Lancaster farming. (Lancaster, Pa., etc.) 1955-current, September 15, 1984, Image 60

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    B2o—Lancaster Farming, Saturday, September 15,1984
LANCASTER Keeping family
members safe and healthy is
always a challenge, but the task is
especially difficult for farm
families who are exposed to more
dangers than the average
Farm Safety Week, which begins
tomorrow, is a good time to reflect
on the dangers confronting farm
families and to devise ways to
avoid these hazards.
A nearly invisible but frequent
hazard, dust is easily overlooked
when making a list of dangers to be
avoided. According to Lancaster
Lung Association Program
Director Nellie Blake, it is im
portant for farmers to become
aware of the dangers in the air and
to avoid them.
In an effort to increase
awareness of the health problems
dust can cause, the Lung
Association is planning a program
titled “Dangers in the Air,” for
Each Day-
A New Account
As my husband and I waved
goodbye to our family on Labor
Day I lamented, “What happened
to this summer?” To me, summer
seemed more like three weeks than
three months. And I’ll admit that I
ran out of time to complete some
summer projects like sanding and
coating the picnic table and
painting the porch. And at this
writing, I have not “put up” my
My unfinished summer chore
lists has prodded me to re-think my
time management. My first in
stinct and plan is to get up earlier.
I’ve decided I’m a morning person
and I get more accomplished
before noon than I do the entire
rest of the day. (Maybe this is
leftover from my farm background
where much work was ac
complished before breakfast!)
Managing time is similar to
managing bank accounts. This
little story makes a good analogy.
Each Day Is
A New Account
If you had a bank that credited
your account each morning with
$86,000 That carried over no
balance from day to day
Allowed you to keep no cash m
your account And every mor
ning cancelled whatever part of
that amount you had failed to use
during that day What would you
Draw out every cent every day,
of course, and use it to your ad
vantage! Well, you have such a
bank and its name is “TIME.”
Every morning, it credits you
with 86,400 seconds. Every night it
rules off as lost whatever of this
you have failed to invest to good
It carries over no balances. It
allows no overdrafts. Each day, it
opens a new account with you.
Each night, it burns the records of
the day. If you fail to use the day’s
deposits, the loss is yours. There is
no going back. There is no drawing
against the “Tomorrow.”
Take note of farm
Blake said she believes that
offering such programs will help
prevent “the terrible crippling
diseases that result from
ignorance of the facts on farm
Part of the seminar will focus on
just what lung diseases can be
contracted from the air and how
they can baprevented.
Dr. Harshadkumar Patel,
director of the Department of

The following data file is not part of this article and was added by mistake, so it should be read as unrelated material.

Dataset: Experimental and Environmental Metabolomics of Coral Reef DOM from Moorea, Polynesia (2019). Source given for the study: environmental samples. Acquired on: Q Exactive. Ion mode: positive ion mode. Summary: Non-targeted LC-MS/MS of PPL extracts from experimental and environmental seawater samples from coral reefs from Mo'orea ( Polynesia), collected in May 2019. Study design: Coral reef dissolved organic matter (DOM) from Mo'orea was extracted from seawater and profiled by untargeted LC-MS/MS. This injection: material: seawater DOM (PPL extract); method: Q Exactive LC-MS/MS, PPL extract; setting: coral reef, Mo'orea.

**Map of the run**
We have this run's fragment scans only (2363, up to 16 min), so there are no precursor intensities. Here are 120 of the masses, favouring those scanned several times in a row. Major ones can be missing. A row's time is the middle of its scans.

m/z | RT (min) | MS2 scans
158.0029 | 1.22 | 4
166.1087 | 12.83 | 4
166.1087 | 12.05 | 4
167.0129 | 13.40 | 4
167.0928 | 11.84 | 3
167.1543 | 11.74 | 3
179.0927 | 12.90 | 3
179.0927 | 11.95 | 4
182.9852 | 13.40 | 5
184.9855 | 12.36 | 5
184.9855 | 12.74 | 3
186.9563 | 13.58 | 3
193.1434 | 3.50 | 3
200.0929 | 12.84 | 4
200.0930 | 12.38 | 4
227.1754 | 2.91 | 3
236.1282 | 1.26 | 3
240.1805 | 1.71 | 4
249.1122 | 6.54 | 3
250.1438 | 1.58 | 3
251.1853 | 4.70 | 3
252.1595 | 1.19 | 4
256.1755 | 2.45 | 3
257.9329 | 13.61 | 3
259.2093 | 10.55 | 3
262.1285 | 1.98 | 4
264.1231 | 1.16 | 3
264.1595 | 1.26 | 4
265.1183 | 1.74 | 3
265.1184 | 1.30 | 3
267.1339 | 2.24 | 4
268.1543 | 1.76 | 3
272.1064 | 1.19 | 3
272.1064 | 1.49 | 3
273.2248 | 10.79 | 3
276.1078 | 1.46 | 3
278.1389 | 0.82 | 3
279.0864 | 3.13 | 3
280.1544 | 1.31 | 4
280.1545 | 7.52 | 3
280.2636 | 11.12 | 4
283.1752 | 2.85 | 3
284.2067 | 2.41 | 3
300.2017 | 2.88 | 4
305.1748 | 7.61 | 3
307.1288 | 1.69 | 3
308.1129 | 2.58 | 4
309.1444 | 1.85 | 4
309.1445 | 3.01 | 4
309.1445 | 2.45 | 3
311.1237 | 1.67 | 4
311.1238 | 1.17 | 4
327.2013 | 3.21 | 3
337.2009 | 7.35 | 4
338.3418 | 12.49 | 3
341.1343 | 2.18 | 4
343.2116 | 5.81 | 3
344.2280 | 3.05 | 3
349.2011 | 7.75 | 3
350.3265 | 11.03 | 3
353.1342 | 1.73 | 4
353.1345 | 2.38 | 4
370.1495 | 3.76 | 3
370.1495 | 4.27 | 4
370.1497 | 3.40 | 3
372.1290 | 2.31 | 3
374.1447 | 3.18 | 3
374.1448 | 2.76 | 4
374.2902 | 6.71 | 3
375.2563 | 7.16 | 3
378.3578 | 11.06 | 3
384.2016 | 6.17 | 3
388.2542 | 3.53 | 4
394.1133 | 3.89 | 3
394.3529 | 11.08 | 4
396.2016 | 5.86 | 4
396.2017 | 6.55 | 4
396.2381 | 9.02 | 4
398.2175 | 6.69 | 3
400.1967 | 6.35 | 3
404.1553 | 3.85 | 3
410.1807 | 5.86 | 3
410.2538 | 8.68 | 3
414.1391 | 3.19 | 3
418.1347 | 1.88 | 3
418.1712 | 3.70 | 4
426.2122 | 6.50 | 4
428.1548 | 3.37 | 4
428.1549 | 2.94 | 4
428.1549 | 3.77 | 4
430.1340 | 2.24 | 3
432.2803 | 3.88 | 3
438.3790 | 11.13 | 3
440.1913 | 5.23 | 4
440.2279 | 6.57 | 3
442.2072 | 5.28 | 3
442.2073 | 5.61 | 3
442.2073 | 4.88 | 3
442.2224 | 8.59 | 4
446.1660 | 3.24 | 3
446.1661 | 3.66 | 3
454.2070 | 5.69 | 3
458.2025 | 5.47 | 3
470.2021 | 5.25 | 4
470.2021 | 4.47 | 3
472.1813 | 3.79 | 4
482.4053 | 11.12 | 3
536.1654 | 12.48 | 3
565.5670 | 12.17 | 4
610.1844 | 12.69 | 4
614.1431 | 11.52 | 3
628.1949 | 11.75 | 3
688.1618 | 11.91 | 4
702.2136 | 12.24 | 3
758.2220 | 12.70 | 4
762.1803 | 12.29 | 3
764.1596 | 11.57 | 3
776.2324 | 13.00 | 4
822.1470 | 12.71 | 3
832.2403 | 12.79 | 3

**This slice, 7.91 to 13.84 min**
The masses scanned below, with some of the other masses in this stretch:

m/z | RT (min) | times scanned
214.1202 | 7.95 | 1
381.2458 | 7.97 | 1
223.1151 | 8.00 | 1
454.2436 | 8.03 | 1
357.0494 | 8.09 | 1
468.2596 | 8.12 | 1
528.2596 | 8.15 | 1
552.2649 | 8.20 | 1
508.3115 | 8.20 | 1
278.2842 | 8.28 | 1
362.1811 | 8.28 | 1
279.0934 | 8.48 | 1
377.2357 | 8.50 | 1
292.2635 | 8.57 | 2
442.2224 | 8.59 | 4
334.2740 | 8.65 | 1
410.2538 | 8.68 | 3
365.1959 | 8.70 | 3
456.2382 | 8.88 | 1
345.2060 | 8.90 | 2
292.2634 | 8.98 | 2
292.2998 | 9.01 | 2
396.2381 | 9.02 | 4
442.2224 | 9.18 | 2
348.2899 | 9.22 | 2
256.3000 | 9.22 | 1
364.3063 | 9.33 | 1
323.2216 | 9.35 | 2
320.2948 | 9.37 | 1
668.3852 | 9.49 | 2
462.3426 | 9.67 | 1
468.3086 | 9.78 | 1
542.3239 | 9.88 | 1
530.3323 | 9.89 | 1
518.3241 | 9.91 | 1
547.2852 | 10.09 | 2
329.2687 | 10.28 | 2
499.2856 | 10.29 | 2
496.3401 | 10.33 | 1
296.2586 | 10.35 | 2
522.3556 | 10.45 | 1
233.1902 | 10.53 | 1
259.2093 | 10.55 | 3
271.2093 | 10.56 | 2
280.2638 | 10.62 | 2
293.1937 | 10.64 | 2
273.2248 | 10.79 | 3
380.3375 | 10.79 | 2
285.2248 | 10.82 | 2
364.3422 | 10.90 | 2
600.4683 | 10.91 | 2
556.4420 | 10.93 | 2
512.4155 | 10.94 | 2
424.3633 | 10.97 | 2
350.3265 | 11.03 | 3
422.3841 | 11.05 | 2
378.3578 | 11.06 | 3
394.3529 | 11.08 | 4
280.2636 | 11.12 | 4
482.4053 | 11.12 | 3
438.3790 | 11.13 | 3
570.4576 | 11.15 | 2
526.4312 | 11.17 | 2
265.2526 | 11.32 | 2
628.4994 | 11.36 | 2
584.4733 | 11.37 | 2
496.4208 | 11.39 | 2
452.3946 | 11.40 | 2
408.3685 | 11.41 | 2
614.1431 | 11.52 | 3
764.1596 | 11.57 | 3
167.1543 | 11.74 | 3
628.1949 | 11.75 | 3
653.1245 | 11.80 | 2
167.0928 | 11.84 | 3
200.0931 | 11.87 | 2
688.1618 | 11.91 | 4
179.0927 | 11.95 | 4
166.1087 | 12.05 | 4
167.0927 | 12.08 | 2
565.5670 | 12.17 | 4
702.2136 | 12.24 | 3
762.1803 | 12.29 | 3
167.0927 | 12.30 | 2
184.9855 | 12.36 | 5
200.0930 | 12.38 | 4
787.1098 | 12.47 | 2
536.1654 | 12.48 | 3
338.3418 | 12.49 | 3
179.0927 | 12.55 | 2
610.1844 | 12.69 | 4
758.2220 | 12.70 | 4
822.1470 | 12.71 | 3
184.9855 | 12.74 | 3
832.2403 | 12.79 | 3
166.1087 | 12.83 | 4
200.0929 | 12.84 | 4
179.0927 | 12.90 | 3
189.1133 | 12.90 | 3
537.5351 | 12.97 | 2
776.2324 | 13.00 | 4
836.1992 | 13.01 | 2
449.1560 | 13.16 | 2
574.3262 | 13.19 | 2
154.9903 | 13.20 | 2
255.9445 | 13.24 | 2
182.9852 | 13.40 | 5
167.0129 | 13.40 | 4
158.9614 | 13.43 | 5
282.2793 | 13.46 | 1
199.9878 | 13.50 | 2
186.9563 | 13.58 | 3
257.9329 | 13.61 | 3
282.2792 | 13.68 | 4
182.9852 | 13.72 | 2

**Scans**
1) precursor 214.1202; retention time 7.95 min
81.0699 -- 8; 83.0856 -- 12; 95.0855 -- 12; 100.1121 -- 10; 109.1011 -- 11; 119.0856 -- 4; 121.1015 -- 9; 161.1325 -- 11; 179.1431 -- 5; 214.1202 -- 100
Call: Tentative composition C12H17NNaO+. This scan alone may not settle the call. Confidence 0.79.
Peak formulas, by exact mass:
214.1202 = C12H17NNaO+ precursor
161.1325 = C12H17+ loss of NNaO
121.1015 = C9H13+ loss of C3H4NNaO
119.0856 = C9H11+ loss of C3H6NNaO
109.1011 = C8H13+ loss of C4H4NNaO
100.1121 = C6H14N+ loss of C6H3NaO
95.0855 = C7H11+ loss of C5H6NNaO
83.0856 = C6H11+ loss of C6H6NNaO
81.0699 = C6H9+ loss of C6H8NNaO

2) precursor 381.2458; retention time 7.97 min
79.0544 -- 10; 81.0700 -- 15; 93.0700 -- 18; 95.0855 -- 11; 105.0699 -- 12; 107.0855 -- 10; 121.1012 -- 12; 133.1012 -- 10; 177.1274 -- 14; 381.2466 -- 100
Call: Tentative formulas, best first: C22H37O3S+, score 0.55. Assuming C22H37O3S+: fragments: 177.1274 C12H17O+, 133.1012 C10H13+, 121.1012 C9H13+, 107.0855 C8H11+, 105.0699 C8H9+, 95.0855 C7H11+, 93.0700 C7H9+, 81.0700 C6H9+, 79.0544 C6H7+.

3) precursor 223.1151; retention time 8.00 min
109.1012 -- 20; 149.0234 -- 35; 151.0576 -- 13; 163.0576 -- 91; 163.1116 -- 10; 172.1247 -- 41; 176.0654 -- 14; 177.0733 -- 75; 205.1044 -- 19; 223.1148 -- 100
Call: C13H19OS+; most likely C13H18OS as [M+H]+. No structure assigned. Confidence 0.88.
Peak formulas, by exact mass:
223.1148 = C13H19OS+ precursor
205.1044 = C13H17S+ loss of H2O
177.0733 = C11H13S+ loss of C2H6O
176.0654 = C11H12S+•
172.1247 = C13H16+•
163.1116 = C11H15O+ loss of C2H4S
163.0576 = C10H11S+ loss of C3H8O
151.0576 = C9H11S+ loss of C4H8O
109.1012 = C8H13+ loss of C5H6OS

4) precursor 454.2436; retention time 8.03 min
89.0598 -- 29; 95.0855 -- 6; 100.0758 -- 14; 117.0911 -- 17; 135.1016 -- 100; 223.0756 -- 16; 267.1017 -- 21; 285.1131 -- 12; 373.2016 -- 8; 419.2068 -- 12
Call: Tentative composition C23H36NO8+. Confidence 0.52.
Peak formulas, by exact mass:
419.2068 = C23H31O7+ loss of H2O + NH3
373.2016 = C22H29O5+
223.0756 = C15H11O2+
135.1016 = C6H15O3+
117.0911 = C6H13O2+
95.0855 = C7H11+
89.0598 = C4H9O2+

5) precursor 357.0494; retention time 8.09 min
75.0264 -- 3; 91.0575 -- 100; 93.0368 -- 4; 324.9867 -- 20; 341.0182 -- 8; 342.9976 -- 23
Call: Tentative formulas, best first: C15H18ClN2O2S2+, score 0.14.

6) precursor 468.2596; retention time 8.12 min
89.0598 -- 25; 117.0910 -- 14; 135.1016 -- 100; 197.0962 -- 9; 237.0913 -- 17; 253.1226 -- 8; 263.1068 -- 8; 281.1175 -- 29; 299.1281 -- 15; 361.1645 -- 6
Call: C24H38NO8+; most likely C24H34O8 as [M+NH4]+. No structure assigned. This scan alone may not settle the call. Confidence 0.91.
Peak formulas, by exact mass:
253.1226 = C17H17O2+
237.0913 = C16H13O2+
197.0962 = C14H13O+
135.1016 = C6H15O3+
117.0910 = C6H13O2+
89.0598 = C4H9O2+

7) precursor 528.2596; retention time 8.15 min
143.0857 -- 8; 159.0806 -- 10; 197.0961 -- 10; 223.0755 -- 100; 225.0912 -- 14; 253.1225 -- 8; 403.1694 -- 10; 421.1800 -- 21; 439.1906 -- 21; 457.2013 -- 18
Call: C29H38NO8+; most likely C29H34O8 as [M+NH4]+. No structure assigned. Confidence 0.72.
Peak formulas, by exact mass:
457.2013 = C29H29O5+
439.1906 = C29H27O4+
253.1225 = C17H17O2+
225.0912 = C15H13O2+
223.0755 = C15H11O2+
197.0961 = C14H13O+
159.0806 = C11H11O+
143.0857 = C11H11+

Pulmonary Diseases at Lancaster
General Hospital, cites two lung
diseases that plague farmers in
The first of these diseases is Silo
Fillers Lung, a condition that is
caused by inhaling the gas
produced when wet silage is placed
in storage. Silo gas, Patel says, “is
a pungent smelling, brown gas,”
that often permeates a silo three or
four days after it has been filled
with wet silagae.
The combination of the moisture
and silage forms nitrous and nitric
acid which can burn the airways
By Michelle S. Rodgers
Lancaster Extension
Home Economist
If you, too, are looking to get the
most of your “time account”
consider these time tools.
Plan each day’s activities the
preceding evening so that you can
get started early m the morning.
Making a list helps give you a
concrete idea of your day’s plan.
Activities can be arranged for
efficiency. Personally, I like to
make a list of “chores” for the
week and then each evening cross
off completed jobs and star the
ones to be completed the next day.
This keeps my list manageable as I
can start a new list each week
instead of a never-ending list!
All jobs have three parts: getting
ready, the job itself, and cleaning
up. Try combining the clean up of
one job with the getting ready of
another. For example, set the table
as you put the dishes away.
Keep a list of 5,10, and 30 minute
tasks that you like to do. Become a
“wait watcher” carry a
paperback book to read,
correspondence or needlework for
those times you find yourself
Plan some time for yourself.
Fatigue is a big time waster. Set
aside some time to do at least one
thing you enjoy. I have a favorite
magazine that I look forward to
reading one article/day for
relaxation. Counted cross stitch,
baking, and reading the paper
provide relaxation for me.
Separate your activities into A,
B, and C priorities: “A” for those
most important, “B” for those of
secondary importance and “C” for
those of little importance. Ask
yourself if you really need to
concern yourself with the “C’s.”
Time management is a skill I
hope to improve on. I still plan to
get that applesauce canned! And
really, it’s up to each of us to invest
this precious fund of hours,
minutes and seconds in order to get
the utmost in health, happiness
and success for our families.
The Cooperative Extension Service li an
affirmative action, equal opportunity
educational inatitutian.
hazards during Farm Safety Week
and lungs when inhaled, resulting
m shortness of breath and
sometimes bleeding. The symp
toms, Patel says, may appear
immediately or may be delayed for
up to 24 hours.
Silo Fillers Lung is treatable, but
more importantly, it is also
preventable. A farmer should
make sure a silo is well vented
before he enters, and if upon en
tering he notices the pungent smell
of the gas, he should exit im
mediately. “Because the gas
stinks people can know when it’s
there,” Patel said.
Patel said that over the past
eight years he has seen the number
of cases of Silo Fillers disease
decrease. He credits better
education for limiting the number
of those stricken with this ailment.
Farmer’s Lung is another
disease that frequently plagues
farmers. This disease, Patel ex
plained, is an allergic condition